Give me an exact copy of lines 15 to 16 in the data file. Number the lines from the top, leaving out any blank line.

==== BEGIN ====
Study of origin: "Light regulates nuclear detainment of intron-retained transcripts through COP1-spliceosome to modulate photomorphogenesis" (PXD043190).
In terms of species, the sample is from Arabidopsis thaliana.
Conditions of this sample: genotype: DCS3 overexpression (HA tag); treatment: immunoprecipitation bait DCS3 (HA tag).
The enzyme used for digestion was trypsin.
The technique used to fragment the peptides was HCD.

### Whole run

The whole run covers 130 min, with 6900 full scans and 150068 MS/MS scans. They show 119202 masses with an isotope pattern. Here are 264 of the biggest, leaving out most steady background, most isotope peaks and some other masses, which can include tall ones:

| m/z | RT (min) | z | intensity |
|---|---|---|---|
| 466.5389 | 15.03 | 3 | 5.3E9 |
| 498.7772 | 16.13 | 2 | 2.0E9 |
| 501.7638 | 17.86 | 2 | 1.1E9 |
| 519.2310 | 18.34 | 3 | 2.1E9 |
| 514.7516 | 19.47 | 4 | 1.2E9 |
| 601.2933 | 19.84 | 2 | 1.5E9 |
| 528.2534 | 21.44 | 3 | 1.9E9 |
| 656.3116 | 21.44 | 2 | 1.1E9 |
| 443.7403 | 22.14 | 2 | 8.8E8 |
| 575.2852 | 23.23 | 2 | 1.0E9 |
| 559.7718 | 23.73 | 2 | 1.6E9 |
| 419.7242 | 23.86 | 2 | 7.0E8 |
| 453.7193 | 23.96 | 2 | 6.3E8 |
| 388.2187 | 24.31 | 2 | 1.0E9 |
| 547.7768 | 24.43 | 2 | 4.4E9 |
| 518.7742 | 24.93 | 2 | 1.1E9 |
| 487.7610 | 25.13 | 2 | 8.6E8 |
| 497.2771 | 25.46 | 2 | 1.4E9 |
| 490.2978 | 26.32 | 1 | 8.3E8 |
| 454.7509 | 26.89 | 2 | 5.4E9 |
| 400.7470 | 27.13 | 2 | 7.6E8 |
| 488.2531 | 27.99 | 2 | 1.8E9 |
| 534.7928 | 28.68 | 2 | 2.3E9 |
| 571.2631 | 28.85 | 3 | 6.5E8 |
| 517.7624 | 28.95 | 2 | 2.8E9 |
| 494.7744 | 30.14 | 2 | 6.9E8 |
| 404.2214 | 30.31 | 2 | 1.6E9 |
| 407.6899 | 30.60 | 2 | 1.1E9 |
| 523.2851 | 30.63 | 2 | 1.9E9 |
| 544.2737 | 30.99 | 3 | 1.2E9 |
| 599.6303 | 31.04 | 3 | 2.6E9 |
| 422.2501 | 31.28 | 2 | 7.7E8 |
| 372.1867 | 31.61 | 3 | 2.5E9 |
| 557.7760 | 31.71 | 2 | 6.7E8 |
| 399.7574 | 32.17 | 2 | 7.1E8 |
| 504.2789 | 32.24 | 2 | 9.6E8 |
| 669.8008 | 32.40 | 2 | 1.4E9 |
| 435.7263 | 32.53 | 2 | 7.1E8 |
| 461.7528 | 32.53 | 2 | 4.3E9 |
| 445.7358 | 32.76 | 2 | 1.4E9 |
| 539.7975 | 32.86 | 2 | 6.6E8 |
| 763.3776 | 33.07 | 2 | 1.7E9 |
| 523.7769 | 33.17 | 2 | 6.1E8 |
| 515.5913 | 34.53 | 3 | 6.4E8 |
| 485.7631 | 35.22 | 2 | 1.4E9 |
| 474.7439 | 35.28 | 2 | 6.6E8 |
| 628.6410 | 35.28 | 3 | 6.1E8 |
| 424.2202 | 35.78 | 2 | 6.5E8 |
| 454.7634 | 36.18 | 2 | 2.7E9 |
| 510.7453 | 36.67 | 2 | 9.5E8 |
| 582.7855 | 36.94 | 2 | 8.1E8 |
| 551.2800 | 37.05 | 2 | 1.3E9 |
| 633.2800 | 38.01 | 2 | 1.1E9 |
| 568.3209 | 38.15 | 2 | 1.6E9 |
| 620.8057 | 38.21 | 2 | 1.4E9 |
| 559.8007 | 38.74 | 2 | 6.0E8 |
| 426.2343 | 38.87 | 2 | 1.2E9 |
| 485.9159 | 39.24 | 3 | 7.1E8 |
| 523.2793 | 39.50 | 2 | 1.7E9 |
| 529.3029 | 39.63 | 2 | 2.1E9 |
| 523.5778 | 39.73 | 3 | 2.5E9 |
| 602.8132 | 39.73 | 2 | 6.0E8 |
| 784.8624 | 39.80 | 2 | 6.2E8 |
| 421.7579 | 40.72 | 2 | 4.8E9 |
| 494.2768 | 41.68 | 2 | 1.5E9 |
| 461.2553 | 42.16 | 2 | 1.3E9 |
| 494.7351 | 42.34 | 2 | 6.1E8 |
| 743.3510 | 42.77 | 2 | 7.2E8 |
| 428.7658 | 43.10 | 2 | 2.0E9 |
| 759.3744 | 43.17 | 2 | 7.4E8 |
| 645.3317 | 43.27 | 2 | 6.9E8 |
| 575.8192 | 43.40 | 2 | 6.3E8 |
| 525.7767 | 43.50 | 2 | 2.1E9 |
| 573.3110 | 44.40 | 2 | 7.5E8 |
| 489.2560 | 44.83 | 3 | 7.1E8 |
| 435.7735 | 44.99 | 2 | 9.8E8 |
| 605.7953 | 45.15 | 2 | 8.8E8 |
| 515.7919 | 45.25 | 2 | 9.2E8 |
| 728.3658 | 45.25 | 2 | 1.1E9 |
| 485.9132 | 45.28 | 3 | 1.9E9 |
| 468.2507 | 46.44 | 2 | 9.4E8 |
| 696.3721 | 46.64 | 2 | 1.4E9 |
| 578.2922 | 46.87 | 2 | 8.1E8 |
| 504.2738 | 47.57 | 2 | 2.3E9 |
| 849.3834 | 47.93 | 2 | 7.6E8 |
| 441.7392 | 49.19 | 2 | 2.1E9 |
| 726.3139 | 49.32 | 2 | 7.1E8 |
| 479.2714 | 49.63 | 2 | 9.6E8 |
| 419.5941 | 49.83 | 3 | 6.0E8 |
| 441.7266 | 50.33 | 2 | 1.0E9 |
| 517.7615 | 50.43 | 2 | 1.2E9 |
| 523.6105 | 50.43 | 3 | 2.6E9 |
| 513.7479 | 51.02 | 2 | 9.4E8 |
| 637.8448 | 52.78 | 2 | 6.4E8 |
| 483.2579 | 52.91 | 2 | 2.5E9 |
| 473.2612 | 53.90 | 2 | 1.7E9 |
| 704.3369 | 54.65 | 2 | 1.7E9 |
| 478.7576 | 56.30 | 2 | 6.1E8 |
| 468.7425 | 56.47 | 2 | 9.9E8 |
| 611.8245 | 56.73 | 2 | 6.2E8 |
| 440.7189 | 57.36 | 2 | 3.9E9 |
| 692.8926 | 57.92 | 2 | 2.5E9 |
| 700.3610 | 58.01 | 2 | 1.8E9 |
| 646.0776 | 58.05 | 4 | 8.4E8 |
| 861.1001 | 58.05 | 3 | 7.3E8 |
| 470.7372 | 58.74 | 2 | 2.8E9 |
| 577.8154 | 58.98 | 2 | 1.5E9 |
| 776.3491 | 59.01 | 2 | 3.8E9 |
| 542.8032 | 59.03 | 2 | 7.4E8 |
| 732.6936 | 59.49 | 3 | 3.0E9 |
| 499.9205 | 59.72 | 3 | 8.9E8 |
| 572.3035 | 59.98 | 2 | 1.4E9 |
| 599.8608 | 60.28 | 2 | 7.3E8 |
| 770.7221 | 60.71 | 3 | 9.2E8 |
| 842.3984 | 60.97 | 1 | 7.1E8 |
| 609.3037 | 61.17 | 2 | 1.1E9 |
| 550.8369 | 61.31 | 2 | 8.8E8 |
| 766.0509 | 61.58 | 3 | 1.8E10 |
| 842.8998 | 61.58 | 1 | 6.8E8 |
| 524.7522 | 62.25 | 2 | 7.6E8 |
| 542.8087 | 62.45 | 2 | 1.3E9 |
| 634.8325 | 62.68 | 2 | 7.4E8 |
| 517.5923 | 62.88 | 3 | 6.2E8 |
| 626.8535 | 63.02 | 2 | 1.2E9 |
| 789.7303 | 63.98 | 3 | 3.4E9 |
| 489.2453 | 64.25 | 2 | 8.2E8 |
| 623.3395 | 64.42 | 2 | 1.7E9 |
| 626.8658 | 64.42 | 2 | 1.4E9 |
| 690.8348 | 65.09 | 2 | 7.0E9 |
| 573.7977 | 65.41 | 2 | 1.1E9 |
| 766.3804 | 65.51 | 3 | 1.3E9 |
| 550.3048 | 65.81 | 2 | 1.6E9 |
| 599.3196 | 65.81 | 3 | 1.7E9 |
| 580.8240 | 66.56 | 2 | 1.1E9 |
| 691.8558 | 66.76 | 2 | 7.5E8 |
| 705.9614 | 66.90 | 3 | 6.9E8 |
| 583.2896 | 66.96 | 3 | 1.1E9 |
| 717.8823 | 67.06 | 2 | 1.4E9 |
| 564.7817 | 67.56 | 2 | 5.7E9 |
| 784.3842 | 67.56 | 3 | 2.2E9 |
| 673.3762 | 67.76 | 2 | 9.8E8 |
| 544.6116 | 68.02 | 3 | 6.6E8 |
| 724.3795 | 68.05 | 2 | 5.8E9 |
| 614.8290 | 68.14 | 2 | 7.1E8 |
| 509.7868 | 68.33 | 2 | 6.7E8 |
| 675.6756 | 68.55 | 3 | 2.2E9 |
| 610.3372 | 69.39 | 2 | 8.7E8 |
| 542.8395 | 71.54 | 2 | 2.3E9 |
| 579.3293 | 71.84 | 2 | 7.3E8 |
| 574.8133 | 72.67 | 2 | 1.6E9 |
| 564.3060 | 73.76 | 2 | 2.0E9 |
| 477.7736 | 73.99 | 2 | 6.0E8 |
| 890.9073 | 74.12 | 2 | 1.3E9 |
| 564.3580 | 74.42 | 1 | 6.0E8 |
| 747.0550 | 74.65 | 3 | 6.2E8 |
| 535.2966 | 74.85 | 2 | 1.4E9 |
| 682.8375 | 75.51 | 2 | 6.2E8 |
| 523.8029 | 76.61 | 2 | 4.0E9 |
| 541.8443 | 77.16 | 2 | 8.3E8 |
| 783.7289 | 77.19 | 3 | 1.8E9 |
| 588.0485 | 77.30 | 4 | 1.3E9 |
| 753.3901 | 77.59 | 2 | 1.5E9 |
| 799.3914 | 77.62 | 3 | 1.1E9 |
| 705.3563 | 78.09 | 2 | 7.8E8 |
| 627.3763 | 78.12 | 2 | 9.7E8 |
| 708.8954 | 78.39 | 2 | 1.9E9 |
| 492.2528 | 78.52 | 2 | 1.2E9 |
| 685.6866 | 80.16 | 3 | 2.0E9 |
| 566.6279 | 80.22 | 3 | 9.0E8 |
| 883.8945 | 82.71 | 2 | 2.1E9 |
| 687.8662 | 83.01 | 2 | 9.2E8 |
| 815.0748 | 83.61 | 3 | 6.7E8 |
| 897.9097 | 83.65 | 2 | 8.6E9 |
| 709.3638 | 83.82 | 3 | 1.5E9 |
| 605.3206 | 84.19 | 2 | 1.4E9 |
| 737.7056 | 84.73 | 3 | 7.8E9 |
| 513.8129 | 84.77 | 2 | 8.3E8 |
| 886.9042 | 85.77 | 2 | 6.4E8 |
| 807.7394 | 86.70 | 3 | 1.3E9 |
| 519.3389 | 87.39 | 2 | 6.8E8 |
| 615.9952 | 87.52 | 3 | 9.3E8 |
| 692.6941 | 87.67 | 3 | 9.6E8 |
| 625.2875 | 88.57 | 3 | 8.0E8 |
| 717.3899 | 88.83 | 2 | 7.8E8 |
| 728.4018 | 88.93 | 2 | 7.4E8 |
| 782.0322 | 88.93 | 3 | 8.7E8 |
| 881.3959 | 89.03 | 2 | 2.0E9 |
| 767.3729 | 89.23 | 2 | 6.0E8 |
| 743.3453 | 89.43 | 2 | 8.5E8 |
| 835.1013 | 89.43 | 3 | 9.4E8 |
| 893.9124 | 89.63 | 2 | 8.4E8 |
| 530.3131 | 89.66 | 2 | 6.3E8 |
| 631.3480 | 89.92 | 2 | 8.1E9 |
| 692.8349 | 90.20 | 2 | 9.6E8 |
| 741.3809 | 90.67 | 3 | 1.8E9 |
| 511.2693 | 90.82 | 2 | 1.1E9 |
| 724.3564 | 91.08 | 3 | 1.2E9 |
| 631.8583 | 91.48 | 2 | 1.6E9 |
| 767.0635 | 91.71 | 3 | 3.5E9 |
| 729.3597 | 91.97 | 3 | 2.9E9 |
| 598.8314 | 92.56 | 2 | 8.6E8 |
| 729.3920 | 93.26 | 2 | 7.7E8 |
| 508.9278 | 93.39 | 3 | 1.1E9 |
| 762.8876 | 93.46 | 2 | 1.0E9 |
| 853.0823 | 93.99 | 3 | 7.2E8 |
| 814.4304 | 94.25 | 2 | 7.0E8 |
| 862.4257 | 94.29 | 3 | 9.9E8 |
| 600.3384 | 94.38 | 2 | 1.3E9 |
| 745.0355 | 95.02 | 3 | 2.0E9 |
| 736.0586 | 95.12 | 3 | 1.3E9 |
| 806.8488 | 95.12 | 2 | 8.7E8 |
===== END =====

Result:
| 601.2933 | 19.84 | 2 | 1.5E9 |
| 528.2534 | 21.44 | 3 | 1.9E9 |